Kenya Airways (KQ) flagged-off its inaugural flight from the Jomo Kenyatta International Airport (JKIA) to New York City on October 28, 2018.
As the first-ever non-stop flight from Nairobi, it is a breakthrough for Kenya following years of negotiations.
Several months later, the hype on the route seems to have died with Kenya Airways not publicising it as much as it did the launch.
The habitual loss-making airline reported a KShs7.6 billion loss in 2018, an increase from the KShs6.4 billion in FY17. The airline attributed the losses to a “surge in operating costs”.
Despite the lacklustre performance of the airline, senior executives continue receiving huge salaries.
Senior KQ executives’ salaries
Kenya Airways is one of the 12 Nairobi Securities Exchange-listed companies burdened by compensating their executives.
The companies are collapsing under this liability which shareholders do not appreciate.
This is against the backdrop of lack of profitability and turning the companies’ fortunes around.
KQ is second only to cement maker ARM in compensating its executives.
The others are TransCentury, Deacons, East African Cables, Home Afrika and Express Kenya, Sameer Africa, Sanlam Kenya, HF Group, BOC Kenya and Flame Tree Holdings in that order.
Early this year, outgoing KQ CEO Sebastian Mikosz denied earning Kshs8 million per month following reports that appeared on social media.
Mikosz said he earned KShs 2.7 million that is also subject to 29 per cent income tax payable to the Kenya Revenue Authority (KRA).
He also denied that a coterie of 21 expatriates heads the national carrier. Combined, they were said to take home KShs70 million per month in salaries.
Mikosz said in a statement to newsrooms that KQ employs 18 foreigners.
Five of these are KLM managers seconded to Kenya Airways with 2 of them occupying the senior positions of the chief operating officer and head of global sales.
As a board member, former Safaricom CEO Michael Joseph earns Kshs3 million while his predecessor earned Kshs 300,000 per month.
Catherine Kamau who is in KQ’s Human Resource Management was reportedly earning Kshs 1.3 million a month.
During the strike which paralysed operations at JKIA in March, the Kenya Aviation Workers Union (KAWU) Secretary General Moses Ndiema accused KQ’s top management of financial wastage.
The protest was against the planned takeover of the airport by Kenya Airways.
Kenya Airways new routes, cumulative losses
Over the past six years, Kenya Airways has accumulated KShs 89.3 billion in losses as of May 2019. This followed the release of its latest results where the airline announced a net loss of KShs 5.9 billion from KSh5.1 billion for the year ended December 2018.
While Kenya Airways continues blaming operating costs, the airline has been on a new route launching spree with the latest being the Rome, Italy, and Geneva, Switzerland.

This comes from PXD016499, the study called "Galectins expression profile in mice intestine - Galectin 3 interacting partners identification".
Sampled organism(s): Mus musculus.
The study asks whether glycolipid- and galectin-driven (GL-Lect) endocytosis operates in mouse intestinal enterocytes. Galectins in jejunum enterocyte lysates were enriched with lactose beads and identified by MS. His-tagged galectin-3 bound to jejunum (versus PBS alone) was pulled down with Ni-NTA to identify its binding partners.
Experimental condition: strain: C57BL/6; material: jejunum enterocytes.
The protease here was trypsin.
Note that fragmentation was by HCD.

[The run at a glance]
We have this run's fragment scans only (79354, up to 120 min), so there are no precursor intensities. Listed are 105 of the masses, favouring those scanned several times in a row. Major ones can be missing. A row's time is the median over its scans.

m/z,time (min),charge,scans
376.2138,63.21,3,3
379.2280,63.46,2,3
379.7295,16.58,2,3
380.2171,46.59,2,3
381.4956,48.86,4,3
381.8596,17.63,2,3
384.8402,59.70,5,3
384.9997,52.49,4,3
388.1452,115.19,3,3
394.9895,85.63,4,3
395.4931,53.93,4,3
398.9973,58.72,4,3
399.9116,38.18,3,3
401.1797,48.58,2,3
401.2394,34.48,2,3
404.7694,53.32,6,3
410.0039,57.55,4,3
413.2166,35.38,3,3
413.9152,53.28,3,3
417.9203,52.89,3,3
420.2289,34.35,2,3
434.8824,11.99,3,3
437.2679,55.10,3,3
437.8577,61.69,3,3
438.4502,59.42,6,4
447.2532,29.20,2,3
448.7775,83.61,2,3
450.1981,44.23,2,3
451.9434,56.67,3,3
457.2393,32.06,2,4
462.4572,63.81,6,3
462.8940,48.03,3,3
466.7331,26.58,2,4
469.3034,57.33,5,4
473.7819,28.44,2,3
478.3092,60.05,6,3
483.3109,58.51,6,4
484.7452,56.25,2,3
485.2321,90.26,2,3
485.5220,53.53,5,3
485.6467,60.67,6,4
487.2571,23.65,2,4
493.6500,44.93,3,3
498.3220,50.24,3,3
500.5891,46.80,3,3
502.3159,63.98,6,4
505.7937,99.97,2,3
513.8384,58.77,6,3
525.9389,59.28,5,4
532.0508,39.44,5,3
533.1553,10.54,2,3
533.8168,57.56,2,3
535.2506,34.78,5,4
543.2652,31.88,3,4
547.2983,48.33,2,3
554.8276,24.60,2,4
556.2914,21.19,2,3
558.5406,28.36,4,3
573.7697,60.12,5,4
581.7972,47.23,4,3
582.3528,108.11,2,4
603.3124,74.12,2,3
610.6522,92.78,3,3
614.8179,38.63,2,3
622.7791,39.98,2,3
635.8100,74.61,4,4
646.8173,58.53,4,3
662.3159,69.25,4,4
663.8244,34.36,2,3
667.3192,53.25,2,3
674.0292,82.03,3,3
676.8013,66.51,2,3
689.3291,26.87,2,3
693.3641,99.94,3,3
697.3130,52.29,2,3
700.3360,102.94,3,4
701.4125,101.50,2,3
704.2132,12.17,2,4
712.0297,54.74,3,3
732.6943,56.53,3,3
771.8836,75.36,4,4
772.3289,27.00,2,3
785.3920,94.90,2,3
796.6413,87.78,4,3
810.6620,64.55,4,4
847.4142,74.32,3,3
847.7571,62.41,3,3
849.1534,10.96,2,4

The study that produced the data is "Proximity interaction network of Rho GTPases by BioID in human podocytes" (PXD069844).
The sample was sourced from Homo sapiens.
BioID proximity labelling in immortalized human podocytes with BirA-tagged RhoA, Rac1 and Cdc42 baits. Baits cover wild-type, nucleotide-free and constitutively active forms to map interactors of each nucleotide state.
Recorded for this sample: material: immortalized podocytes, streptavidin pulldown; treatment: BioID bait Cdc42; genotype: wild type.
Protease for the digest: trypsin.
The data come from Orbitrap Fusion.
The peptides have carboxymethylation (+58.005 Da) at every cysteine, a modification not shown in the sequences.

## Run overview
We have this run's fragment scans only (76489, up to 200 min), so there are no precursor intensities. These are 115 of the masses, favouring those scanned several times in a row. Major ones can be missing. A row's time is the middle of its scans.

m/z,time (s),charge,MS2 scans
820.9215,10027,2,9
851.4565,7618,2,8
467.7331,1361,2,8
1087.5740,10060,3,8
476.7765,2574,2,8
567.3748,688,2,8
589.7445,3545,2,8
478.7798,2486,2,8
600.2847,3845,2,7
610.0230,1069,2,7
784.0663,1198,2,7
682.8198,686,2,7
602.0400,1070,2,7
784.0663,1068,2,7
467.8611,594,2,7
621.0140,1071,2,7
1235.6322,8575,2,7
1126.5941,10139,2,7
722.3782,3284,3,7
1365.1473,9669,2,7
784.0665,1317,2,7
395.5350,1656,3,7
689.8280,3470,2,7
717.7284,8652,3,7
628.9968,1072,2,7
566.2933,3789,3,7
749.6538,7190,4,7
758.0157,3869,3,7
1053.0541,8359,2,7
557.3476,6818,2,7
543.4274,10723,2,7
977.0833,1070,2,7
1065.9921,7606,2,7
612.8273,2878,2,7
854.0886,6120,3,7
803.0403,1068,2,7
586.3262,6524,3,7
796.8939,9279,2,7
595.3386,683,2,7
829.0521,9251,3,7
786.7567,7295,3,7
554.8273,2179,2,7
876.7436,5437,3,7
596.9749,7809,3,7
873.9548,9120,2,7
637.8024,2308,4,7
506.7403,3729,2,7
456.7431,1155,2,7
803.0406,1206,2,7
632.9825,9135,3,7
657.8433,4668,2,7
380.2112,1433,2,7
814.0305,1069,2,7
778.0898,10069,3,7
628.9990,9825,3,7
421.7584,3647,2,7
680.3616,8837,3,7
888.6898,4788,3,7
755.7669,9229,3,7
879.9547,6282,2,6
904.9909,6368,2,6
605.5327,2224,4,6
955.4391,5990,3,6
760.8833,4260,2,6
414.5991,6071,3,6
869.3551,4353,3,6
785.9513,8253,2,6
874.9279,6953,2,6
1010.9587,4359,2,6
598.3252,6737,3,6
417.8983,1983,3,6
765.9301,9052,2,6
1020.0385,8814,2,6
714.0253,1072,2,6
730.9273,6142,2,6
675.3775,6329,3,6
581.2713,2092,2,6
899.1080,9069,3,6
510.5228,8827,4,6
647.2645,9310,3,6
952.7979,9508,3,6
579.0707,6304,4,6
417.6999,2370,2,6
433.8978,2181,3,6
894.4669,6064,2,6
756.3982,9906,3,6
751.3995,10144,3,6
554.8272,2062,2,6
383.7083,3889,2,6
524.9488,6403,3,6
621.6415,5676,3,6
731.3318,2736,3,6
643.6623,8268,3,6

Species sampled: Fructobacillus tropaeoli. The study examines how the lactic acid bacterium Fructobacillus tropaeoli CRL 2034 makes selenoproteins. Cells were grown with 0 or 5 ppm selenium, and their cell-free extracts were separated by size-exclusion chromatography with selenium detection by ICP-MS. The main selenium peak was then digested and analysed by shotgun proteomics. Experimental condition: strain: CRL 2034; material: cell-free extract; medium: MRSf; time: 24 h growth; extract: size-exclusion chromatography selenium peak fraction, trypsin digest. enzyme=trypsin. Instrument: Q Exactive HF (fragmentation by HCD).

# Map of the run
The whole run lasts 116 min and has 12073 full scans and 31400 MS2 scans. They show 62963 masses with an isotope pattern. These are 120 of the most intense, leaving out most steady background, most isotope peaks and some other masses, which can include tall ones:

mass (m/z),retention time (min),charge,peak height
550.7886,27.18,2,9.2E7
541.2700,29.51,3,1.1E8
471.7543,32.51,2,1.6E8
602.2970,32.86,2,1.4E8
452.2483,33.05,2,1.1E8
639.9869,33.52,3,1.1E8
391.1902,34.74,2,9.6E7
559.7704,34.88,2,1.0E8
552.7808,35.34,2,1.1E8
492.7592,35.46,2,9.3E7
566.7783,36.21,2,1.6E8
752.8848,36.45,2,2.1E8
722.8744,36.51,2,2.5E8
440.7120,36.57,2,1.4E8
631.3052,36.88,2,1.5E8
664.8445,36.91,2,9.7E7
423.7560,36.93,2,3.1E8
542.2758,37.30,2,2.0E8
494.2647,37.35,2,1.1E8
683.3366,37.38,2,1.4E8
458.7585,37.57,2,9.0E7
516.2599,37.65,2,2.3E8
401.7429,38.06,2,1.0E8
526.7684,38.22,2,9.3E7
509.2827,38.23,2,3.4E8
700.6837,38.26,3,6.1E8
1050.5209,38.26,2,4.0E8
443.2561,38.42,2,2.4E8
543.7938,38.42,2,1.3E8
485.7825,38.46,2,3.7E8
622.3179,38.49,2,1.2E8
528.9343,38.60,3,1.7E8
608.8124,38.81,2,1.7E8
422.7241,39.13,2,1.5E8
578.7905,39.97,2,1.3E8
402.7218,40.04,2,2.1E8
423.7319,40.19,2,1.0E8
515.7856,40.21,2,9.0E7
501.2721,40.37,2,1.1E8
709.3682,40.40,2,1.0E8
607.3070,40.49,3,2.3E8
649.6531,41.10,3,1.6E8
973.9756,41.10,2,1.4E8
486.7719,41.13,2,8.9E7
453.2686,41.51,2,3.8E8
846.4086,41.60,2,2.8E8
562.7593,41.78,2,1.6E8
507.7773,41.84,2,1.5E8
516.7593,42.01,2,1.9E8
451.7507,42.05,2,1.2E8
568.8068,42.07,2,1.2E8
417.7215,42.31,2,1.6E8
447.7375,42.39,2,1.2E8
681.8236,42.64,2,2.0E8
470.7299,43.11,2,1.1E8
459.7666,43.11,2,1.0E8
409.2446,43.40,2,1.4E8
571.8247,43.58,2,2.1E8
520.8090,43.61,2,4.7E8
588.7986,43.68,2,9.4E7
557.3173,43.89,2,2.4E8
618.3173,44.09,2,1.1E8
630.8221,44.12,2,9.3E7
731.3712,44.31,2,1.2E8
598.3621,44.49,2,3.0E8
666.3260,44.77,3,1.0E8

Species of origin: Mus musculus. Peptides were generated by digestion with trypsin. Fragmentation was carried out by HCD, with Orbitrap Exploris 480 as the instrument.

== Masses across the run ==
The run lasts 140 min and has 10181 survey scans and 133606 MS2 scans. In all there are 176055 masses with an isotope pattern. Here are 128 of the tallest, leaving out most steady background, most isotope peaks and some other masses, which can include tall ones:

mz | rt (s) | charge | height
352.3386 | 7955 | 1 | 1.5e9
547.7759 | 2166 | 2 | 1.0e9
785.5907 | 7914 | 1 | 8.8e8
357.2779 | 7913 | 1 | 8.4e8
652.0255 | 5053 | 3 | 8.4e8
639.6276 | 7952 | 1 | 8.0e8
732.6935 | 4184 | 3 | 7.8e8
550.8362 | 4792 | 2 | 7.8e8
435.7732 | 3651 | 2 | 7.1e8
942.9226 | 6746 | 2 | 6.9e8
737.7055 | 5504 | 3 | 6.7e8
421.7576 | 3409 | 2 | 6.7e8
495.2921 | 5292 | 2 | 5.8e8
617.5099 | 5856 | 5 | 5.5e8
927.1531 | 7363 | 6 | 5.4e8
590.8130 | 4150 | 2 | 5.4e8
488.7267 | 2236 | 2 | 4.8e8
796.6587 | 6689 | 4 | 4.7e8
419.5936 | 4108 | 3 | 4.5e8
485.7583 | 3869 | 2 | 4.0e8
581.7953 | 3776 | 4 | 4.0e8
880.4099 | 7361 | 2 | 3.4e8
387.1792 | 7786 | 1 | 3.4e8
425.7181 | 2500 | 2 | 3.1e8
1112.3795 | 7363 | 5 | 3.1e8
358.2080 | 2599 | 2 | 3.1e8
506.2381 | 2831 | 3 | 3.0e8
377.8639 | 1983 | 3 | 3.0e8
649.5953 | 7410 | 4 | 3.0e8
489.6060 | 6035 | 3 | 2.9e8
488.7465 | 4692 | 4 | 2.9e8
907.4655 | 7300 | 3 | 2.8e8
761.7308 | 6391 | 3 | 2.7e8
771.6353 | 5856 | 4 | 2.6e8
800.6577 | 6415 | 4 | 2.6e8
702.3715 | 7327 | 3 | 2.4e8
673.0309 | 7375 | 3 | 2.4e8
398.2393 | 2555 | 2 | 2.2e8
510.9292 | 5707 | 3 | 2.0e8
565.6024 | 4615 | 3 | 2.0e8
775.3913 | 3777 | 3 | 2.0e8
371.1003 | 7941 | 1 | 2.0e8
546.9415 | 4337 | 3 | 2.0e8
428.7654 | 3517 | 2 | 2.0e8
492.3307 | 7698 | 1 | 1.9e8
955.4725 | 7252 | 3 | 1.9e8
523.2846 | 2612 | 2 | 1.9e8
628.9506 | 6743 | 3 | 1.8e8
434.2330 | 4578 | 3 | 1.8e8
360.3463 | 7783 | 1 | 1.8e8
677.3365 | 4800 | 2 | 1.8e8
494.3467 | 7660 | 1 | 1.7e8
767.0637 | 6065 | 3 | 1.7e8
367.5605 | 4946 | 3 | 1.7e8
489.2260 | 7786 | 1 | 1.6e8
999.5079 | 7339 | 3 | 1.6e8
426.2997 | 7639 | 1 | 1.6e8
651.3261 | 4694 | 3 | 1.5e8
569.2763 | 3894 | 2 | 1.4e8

In 2018, there were over 65,000 tourists from Italy visiting Kenya and this is one of the reasons KQ is launching the route.
The introduction of these routes is part of Kenya Airways’ network expansion strategy steered towards growing its market share, increasing revenues and financial turnaround.
Mikosz says, “With 5 European destinations and 55 worldwide from Nairobi, KQ offers Africa the best connectivity to the rest of the world and vice versa.”
Geneva is a renowned global hub for diplomacy and banking. The city hosts many international organizations including the United Nations (UN).
The new route, KQ says, complements Nairobi which is Africa’s hub for the UN among other international agencies.
“The launch of this direct route completes the circuit across the UN Headquarters in New York – Nairobi –Geneva, making logistics and connectivity easier for travellers.”
Kenya Airways is deploying its 787 Dreamliner four time a week to cover the new routes. The routes are already dominated by Swissair.
Only Ethiopia, Egypt, Morocco, Nigeria, Senegal, Ghana, Cape Verde and South Africa directly fly to the US.
Bleak outlook for airlines’ profits
Africa has only three major intercontinental airlines and only one is profitable.
Ethiopian Airlines has over the years built its reputation beating Kenya Airways and South African Airways to remain the only money-making national carrier on the continent. Ethiopia Airlines is not managed by the government while the others continue incurring hundreds of millions in losses every year surviving on government bailouts.
SAA and KQ are among the airlines that have to contend with this reality.
In a report, IATA says that the losses in 2019 will be due to the low load factor and the high cost of operations. The cost of fuel is the biggest culprit.
IATA projects that demand will grow at a slower pace of 4.3 per cent this year down from the 6.1 per cent in 2018.
The African airlines will grow at an even slower rate of 3.7 per cent this year in comparison to the 4.3 per cent recorded last year.
Each passenger carried will lead to a -1.0 per cent net margin costing the carriers USD1.54 (Sh154).
The report adds losses for Africa airlines will remain unchanged from 2018 at USD0.1 billion. This trend has been ongoing for the past three years.
Globally, 2019 will be the worst year since 2014 where some airlines will make losses.